Program Spotlight - Diesel Technology
Program Spotlight – Diesel Technology
Cody Barrick and Tom Wolfe are CPAVTS’ Diesel Technology instructors. Mr. Barrick teaches 1st year students while Mr. Wolfe instructs students in their 2nd and 3rd years in the program. Mr. Barrick is a graduate of CPAVTS and a former student of Mr. Wolfe! While a student here, he worked for Keen Transport through the cooperative education program. After graduation, Mr. Barrick attended The Pennsylvania College of Technology, where he received his Associate’s Degree in Diesel Technology. Mr. Barrick continued working for Keen and was promoted to foreman before coming back to CPAVTS as an instructor. He is in his second year as an instructor and has 10 years’ worth of experience as a truck mechanic. Mr. Wolfe earned a certificate in Diesel Mechanics at Williamsport Area Community College and has worked as a truck and trailer mechanic, shop foreman, and manager. He is an ASE certified Master Truck Technician and Master Truck Equipment Technician and holds an advanced electronic engine diagnostics certification. Here is what these two well-qualified men have to say about their program:
CPAVTS: What is the most significant new or different aspect to your program this year? Mr. Barrick: The shop has been rearranged and the shop floor is more efficient than ever! Mr. Wolfe: We have added more computerized engine controls to our curriculum.
CPAVTS: What are some of the more common career pathways your students take when they leave CPAVTS? Mr. Barrick: Highway diesel truck technicians and Fleet service technicians. Mr. Wolfe: A very high percentage of our graduates enter the workforce. Many of these students have worked through the cooperative education program at CPAVTS. These co-op positions typically transition to a full-time job with benefits.
CPAVTS: What particular training/unit do employers seek that helps students get their foot in the door? Mr. Barrick: How to be a professional and preventive maintenance. Mr. Wolfe: A strong work ethic. We strive to help our students develop this strong work ethic. A state safety inspection certification is also a credential that improves our students’ employability.
CPAVTS: Explain a typical day in your program. Mr. Barrick: 25% class time/75% shop time. Mr. Wolfe: Students arrive, change clothes, and complete a “warm-up” question. We typically have theory for approximately 30 minutes and then spend the rest of each session on the shop floor.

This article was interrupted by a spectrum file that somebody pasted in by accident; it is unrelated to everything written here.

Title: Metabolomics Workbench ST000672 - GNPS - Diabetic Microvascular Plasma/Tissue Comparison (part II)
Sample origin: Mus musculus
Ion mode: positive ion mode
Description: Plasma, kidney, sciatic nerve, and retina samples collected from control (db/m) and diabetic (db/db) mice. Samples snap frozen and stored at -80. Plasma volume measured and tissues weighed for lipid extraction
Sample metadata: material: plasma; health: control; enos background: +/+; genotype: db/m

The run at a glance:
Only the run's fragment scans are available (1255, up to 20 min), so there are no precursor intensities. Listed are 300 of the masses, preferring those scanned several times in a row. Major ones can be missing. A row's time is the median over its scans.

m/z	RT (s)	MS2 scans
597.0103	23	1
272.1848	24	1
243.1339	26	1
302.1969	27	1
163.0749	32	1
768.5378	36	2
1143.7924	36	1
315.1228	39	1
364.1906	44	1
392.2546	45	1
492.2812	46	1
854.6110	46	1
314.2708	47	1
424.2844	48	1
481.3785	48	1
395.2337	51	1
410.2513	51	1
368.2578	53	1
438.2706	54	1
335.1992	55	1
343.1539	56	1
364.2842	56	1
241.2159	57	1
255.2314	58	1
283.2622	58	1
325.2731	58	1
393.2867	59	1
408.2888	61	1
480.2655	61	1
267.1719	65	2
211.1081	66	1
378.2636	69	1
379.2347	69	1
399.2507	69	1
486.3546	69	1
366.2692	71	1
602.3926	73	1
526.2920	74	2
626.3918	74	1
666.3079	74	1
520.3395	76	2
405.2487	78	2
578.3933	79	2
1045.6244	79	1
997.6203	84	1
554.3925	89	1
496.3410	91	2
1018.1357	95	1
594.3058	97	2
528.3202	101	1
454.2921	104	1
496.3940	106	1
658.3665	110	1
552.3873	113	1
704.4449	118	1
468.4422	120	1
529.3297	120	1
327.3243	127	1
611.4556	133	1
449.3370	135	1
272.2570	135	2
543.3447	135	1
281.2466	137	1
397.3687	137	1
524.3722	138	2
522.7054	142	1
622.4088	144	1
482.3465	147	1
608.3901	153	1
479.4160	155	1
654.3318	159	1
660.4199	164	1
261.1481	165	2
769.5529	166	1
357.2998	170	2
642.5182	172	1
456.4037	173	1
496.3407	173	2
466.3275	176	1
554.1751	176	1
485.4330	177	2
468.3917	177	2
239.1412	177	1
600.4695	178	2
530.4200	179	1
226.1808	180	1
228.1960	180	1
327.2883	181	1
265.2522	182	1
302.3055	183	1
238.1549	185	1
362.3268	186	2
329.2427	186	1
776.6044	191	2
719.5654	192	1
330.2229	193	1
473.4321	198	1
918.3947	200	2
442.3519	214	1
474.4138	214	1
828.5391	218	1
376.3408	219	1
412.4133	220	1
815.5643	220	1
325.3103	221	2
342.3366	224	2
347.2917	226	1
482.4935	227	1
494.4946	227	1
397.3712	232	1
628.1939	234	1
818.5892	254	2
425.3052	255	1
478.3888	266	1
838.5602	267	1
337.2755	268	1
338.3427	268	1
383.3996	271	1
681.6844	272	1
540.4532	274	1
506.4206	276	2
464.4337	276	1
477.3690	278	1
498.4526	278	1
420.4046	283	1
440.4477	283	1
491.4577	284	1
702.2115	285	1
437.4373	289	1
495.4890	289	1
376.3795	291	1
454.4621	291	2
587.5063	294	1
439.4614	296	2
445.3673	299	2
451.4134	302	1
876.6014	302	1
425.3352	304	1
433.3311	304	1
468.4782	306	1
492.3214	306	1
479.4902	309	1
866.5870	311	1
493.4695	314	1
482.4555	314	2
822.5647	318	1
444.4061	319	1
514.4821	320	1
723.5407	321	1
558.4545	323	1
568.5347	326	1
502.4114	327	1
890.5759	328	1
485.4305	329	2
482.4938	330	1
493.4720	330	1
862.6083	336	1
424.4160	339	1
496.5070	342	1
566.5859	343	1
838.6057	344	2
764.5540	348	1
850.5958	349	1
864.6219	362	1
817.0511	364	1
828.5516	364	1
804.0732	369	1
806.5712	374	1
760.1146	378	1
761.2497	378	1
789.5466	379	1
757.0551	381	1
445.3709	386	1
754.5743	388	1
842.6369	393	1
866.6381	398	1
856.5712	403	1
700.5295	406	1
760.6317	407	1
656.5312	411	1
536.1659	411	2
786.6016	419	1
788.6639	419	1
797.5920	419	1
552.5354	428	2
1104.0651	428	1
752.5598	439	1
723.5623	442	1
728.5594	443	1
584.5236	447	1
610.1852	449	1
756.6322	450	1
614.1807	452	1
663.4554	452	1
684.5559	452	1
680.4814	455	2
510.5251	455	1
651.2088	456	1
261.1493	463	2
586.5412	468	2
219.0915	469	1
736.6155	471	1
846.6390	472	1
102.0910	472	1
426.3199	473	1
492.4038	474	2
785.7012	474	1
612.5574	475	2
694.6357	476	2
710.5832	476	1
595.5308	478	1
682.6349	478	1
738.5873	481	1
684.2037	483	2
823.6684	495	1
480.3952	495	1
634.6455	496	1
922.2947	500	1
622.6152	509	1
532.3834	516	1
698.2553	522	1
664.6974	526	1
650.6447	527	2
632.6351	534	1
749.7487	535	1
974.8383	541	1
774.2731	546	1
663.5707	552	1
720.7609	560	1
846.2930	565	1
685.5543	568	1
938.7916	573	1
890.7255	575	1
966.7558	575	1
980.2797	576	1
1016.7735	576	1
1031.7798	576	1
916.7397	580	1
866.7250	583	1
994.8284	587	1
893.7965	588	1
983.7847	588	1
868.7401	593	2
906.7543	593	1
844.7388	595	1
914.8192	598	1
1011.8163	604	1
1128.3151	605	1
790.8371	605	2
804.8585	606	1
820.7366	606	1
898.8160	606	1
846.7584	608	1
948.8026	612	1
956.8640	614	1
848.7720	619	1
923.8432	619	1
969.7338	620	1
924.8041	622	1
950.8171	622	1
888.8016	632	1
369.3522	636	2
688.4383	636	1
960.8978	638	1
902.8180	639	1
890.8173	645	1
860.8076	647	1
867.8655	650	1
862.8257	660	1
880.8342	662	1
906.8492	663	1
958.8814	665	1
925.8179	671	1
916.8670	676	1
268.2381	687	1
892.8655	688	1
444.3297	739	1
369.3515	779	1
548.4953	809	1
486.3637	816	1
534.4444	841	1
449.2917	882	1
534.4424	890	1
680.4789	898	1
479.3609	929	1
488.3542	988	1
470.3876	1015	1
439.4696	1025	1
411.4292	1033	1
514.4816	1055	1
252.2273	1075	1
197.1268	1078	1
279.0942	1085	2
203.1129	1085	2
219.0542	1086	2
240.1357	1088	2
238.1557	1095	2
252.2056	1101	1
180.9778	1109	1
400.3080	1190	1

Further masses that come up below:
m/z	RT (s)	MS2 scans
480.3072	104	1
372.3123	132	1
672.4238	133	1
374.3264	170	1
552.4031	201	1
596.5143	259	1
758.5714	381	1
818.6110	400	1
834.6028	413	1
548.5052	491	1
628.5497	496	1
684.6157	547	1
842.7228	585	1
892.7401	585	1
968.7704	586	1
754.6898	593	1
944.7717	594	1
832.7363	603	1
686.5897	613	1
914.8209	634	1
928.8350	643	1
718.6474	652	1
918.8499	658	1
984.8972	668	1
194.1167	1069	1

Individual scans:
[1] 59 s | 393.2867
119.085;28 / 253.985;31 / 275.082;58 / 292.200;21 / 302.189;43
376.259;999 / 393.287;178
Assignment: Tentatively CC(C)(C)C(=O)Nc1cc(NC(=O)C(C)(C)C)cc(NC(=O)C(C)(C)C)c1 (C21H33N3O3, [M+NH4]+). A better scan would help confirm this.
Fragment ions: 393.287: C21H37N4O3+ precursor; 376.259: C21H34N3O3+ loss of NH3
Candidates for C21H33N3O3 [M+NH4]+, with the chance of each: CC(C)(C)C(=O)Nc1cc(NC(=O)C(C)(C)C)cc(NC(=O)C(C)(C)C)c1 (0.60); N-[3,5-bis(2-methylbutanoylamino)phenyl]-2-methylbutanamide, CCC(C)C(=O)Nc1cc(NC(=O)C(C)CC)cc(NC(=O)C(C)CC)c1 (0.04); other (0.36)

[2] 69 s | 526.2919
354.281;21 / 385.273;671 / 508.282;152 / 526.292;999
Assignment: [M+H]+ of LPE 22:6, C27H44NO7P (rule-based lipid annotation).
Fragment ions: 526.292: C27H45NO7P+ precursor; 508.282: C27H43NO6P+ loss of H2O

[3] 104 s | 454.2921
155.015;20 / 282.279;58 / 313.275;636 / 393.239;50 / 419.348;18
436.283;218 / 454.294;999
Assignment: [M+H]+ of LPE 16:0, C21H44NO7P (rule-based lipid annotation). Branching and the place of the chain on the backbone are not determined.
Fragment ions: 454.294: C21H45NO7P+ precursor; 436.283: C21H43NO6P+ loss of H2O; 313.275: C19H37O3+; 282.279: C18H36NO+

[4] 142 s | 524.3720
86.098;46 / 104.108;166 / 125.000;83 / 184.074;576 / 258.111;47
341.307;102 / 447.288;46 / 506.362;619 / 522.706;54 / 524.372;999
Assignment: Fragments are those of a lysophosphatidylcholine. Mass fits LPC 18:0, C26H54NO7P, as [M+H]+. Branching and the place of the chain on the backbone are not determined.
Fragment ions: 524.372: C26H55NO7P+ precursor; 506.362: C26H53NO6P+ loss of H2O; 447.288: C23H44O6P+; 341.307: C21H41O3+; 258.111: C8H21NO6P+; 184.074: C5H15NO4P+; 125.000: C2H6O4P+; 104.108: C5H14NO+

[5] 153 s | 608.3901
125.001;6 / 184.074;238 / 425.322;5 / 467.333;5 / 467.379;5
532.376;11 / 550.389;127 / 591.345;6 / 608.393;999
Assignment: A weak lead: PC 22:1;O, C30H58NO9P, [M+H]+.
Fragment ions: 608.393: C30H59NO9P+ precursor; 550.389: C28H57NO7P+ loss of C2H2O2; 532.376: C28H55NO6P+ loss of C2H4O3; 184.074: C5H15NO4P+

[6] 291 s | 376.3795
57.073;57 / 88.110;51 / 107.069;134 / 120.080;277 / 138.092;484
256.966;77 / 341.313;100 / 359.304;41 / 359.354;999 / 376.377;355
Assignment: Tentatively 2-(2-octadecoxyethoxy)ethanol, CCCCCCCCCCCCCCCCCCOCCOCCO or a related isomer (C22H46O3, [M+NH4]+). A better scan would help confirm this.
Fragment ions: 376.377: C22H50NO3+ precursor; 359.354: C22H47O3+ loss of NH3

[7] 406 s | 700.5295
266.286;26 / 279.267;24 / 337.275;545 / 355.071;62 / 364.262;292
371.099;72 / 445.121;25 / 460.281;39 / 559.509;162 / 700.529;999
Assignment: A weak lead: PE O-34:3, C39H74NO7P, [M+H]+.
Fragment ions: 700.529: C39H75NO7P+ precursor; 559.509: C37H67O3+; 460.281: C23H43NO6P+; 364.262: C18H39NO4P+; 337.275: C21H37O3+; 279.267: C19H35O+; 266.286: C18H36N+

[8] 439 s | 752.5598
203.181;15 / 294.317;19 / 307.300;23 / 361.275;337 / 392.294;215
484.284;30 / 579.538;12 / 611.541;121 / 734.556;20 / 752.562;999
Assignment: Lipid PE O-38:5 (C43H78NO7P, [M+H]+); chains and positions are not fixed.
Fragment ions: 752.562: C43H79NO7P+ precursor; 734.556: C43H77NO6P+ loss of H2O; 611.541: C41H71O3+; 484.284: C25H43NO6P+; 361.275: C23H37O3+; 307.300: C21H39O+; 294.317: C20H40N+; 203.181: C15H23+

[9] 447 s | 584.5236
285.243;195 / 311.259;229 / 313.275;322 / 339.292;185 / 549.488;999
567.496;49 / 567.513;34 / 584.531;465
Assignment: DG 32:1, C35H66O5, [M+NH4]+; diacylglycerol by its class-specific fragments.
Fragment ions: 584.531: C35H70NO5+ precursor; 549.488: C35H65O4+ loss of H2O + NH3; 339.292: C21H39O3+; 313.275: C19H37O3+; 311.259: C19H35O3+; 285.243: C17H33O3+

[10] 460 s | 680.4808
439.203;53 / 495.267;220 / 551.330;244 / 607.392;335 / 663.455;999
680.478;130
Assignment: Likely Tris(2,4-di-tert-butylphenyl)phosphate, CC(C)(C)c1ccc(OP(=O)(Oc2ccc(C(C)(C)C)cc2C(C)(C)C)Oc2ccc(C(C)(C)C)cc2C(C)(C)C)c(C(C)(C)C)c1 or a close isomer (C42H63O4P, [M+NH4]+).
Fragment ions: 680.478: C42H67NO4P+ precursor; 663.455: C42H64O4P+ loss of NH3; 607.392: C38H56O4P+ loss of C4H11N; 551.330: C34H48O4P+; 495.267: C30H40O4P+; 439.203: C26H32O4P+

CPAVTS: What advice would you give students who have completed your program? Mr. Barrick: Keep an open mind and make it your goal to learn something new every day. Mr. Wolfe: Work hard. It is very important to continue to learn after you graduate. Technology will continue to change. In order to reach the top of your trade you will need to adapt to the new technology.
Here is what our students have to say:
Summarize what you learn in your program.
“In this program we learn everything associated with the diesel engine and heavy duty trucks and trailers.”
What is the most fun part of your program?
“Taking things apart and then putting it all back together and seeing it work.”
“When something you are working on comes together nicely and functions beautifully.
What is your plan for after high school?
“I hope to be a mechanic and then get a CDL.”
What are you proud of learning to do in your program?
“Disassemble an entire engine and put it back together.”
“Completely tearing an engine down that did not run and then reassembling it and having it run.
Explain a typical day in your program.
“First we go over homework and have theory and take notes. Then we go into shop and work on tasks that help us understand the truck systems more.”
“We have a theory session and then diagnose and fix issues on the school’s trucks and trailers.
How is your program at CPAVTS different from other classes you’ve had in the past?
“CPAVTS gives the student hands-on classes. It teaches us the skills that we will need to succeed in life.”
“We actually get certifications and the training that we need as a mechanic.”